Windy City Media Group Frontpage News
Celebrating 30 Years of Gay Lesbian Bisexual and Trans News
home search facebook twitter join
Gay News Sponsor Windy City Times 2019-03-13
DOWNLOAD ISSUE
About WCMG Publications News Index  Entertainment Features Bars & Clubs Calendar Videos Advertisers OUT! Guide    Marriage

Sponsor
Sponsor
Sponsor

  WINDY CITY TIMES

Lauren Heckathorn on being a genderqueer special-education teacher
by Carrie Maxwell, Windy City Times
2018-06-20

facebook twitter pin it google +1 reddit email


Lauren Heckathorn's ( pronouns they/them/their ) dream of becoming a special education teacher began at a young age when their third grade class was paired with students with special needs in another third grade class at their public elementary school in Evanston, Illinois.

"We would do a variety of activities together," said Heckathorn. "After that experience, I knew, without a doubt, that I wanted to be able to teach students with special needs."

Heckathorn was also inspired to enter this field by their mom, who is also a special education teacher. They went to Evanston Township High School and received a bachelors degree in special education from Illinois State University.

"I was born and raised in Evanston and had open-minded parents who believed that people deserve love and respect regardless of their identities and circumstances," said Heckathorn. "It was very important to my parents that my younger sister Kira and I were exposed to a wide variety of people of different backgrounds, beliefs and cultures."'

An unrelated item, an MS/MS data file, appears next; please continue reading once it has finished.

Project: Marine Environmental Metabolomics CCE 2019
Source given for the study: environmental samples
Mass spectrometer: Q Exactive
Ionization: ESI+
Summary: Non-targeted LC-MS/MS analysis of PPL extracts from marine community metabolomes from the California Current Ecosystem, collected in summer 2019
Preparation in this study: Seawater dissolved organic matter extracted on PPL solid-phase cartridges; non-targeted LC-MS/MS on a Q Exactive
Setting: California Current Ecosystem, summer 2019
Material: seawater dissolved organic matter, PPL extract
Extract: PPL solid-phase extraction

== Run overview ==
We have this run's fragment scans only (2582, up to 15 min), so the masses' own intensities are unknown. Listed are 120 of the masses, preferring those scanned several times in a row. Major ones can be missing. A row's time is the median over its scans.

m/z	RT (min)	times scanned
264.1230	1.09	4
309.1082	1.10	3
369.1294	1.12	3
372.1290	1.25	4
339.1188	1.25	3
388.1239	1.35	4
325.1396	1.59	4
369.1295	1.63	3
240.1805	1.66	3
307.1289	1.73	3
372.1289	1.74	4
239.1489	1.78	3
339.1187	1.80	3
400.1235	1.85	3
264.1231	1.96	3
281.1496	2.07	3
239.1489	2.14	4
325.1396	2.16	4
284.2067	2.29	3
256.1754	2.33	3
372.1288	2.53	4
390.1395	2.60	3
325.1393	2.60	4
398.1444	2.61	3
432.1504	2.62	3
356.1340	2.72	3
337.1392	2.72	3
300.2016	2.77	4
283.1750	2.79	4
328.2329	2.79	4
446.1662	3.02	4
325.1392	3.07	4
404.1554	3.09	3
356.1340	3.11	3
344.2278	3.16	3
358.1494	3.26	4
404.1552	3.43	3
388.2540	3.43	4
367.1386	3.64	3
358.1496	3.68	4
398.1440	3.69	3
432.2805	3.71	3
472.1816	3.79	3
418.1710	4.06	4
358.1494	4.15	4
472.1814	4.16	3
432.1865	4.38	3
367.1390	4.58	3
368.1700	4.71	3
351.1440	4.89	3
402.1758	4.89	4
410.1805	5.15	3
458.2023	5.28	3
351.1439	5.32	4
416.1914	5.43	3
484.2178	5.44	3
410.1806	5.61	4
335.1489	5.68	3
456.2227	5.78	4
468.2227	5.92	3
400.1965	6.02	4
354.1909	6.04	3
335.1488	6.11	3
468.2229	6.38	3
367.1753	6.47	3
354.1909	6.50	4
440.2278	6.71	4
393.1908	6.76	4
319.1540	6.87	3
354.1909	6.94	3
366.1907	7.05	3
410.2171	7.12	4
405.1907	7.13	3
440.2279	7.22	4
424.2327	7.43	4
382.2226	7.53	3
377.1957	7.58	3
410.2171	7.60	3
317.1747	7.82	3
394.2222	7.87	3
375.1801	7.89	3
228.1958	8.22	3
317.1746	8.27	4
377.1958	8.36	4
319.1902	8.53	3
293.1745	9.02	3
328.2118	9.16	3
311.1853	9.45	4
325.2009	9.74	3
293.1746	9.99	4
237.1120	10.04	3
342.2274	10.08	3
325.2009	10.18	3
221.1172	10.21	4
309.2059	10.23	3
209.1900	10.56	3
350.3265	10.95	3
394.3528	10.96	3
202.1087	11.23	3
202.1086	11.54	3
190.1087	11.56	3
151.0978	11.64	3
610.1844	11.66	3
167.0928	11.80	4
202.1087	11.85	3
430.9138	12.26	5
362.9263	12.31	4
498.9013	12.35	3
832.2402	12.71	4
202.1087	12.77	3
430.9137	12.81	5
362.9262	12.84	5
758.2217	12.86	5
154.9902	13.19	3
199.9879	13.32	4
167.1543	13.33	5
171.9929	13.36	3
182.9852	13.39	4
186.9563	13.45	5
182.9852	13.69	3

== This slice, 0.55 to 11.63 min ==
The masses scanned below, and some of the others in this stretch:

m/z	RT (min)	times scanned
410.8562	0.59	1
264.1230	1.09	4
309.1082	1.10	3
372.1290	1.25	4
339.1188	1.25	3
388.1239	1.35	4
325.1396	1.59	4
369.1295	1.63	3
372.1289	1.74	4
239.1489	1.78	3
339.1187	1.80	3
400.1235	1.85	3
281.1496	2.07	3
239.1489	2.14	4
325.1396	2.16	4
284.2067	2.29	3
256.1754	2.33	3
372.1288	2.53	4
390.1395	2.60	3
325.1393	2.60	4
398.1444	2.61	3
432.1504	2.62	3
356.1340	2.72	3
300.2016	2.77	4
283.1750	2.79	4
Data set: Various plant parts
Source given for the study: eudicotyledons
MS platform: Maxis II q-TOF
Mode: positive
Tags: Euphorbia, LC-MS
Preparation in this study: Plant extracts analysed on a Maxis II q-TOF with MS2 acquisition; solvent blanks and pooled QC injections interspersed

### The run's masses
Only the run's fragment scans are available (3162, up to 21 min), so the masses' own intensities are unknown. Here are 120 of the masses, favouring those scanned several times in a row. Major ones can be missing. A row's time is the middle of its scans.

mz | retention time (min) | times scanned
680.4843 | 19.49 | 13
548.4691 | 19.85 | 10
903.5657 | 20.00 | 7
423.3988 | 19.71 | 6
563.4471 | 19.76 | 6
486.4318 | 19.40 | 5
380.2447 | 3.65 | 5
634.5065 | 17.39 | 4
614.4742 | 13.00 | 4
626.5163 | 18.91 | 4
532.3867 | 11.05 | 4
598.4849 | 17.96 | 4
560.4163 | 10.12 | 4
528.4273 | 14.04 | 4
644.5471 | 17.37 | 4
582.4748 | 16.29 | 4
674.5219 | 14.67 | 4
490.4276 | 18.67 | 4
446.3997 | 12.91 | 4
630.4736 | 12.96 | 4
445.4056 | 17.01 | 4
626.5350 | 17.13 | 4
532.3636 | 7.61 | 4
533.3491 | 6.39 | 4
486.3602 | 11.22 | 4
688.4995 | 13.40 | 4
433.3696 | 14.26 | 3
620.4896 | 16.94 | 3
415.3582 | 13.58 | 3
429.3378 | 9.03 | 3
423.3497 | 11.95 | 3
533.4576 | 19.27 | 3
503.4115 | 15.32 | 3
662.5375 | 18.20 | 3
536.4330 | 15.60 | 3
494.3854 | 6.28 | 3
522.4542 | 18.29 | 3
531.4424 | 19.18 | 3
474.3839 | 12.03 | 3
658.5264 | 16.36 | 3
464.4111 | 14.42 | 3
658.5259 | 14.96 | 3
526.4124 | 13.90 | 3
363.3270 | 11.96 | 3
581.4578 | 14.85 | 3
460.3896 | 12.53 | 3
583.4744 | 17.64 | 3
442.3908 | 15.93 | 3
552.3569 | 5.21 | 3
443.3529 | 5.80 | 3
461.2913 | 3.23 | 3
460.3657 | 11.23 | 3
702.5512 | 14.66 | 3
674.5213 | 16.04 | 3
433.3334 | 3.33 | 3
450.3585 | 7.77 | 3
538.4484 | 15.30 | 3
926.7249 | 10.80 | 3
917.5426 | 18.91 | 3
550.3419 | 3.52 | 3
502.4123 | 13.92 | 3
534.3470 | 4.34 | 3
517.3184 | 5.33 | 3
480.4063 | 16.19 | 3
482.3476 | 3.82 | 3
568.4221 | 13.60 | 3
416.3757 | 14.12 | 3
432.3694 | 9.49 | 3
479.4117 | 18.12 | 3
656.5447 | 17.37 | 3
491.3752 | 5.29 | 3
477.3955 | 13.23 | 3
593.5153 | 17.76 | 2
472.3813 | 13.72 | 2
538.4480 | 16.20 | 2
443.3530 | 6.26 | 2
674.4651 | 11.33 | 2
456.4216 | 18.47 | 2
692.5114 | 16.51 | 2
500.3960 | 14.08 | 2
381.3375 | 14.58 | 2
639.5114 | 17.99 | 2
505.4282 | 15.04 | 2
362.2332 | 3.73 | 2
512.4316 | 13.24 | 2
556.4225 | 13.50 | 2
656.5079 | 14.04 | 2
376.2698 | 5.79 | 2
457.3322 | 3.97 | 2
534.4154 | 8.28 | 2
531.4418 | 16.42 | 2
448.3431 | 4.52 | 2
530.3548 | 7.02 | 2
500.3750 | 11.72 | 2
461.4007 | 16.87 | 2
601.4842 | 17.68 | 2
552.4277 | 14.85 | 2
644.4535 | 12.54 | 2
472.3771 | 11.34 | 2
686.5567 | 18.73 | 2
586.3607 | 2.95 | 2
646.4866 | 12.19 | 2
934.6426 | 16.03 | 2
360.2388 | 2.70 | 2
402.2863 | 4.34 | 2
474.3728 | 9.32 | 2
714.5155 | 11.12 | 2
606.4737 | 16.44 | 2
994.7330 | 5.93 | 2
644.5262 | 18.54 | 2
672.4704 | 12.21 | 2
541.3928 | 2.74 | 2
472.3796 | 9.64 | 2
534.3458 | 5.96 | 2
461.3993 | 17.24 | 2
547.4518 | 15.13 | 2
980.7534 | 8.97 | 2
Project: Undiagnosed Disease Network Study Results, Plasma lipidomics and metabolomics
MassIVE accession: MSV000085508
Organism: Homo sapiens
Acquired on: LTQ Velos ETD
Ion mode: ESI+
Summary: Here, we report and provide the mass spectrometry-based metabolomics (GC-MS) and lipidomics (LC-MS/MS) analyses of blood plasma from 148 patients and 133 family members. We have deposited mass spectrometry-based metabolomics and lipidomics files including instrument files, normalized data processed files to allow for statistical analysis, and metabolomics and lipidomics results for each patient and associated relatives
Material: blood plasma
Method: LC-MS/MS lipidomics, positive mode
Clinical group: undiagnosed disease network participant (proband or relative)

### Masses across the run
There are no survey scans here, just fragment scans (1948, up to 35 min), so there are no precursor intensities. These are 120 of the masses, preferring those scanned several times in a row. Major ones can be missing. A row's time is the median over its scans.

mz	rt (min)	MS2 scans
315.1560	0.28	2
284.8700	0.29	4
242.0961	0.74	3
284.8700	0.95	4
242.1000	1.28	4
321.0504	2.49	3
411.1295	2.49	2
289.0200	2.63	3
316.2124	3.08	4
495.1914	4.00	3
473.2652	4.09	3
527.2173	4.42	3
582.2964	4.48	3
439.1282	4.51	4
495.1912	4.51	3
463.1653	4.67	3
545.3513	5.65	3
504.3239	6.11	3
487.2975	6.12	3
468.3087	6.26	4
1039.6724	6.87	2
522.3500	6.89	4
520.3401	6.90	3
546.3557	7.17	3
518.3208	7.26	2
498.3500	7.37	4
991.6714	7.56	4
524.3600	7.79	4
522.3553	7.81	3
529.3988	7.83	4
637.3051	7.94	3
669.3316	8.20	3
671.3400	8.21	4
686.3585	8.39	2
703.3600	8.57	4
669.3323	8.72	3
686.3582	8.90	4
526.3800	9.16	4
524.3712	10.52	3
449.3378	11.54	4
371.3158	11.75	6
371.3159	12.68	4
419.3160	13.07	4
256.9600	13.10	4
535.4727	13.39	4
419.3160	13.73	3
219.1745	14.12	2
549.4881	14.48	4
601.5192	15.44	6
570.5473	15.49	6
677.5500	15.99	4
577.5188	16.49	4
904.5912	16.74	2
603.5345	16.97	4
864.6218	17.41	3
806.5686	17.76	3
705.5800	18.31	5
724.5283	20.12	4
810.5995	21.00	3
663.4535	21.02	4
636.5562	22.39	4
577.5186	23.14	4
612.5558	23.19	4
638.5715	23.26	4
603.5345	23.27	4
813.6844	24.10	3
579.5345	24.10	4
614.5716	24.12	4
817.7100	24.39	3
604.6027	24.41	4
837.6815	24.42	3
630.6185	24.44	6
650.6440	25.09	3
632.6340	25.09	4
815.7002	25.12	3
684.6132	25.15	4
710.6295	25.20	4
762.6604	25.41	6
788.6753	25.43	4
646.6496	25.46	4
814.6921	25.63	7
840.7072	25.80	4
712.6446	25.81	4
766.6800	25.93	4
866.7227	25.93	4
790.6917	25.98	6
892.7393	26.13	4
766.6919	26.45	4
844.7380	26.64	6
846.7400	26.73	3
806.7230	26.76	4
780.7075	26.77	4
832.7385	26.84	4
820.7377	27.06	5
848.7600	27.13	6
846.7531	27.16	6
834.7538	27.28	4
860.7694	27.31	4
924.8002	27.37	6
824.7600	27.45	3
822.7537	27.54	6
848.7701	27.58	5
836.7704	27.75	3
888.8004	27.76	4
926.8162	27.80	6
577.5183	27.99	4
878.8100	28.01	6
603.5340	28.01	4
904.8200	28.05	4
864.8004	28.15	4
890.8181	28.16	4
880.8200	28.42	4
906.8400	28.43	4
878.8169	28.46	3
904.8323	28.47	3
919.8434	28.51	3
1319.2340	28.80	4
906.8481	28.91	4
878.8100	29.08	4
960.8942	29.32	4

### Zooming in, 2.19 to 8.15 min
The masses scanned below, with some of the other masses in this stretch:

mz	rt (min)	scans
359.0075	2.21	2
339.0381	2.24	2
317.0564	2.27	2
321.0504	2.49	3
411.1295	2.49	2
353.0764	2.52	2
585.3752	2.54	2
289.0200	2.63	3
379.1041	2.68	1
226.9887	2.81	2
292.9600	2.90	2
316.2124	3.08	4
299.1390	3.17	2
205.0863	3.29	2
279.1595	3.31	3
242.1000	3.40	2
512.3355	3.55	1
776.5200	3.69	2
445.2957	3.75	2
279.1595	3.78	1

Heckathorn noted that their parent's progressive mindset made it easier for them to come out as transgender.

"I generally use genderqueer to express the non-binary aspect of my trans identity," said Heckathorn.

When Heckathorn finished college they started teaching at North Shore Academy in Highland Park, Illinois, for a year.

Heckathorn has taught Kindergarten through third grade special education students at Park School in Evanston, Illinois for the past three years. Their students have a variety if disabilities including Autism, chromosomal disorders and physical challenges.

"We work on a wide range of skills," said Heckathorn. "Some students are just learning how to read and write and others are learning how to be safe and appropriate around peers, willing to explore different tactile experiences and navigate a school setting. One of my biggest goals is finding a way for all of my students to express themselves and tell me their thoughts, wants and needs. Some of my students use spoken language to communicate, others use pictures to tell us what they want while the other students use communication devices to share their thoughts and feelings. In my classroom, we also work on life skills such as toileting, feeding and washing hands. My work is extremely challenging, but I love it with my whole heart and I consider myself extremely lucky to be able to spend my days with such incredible children."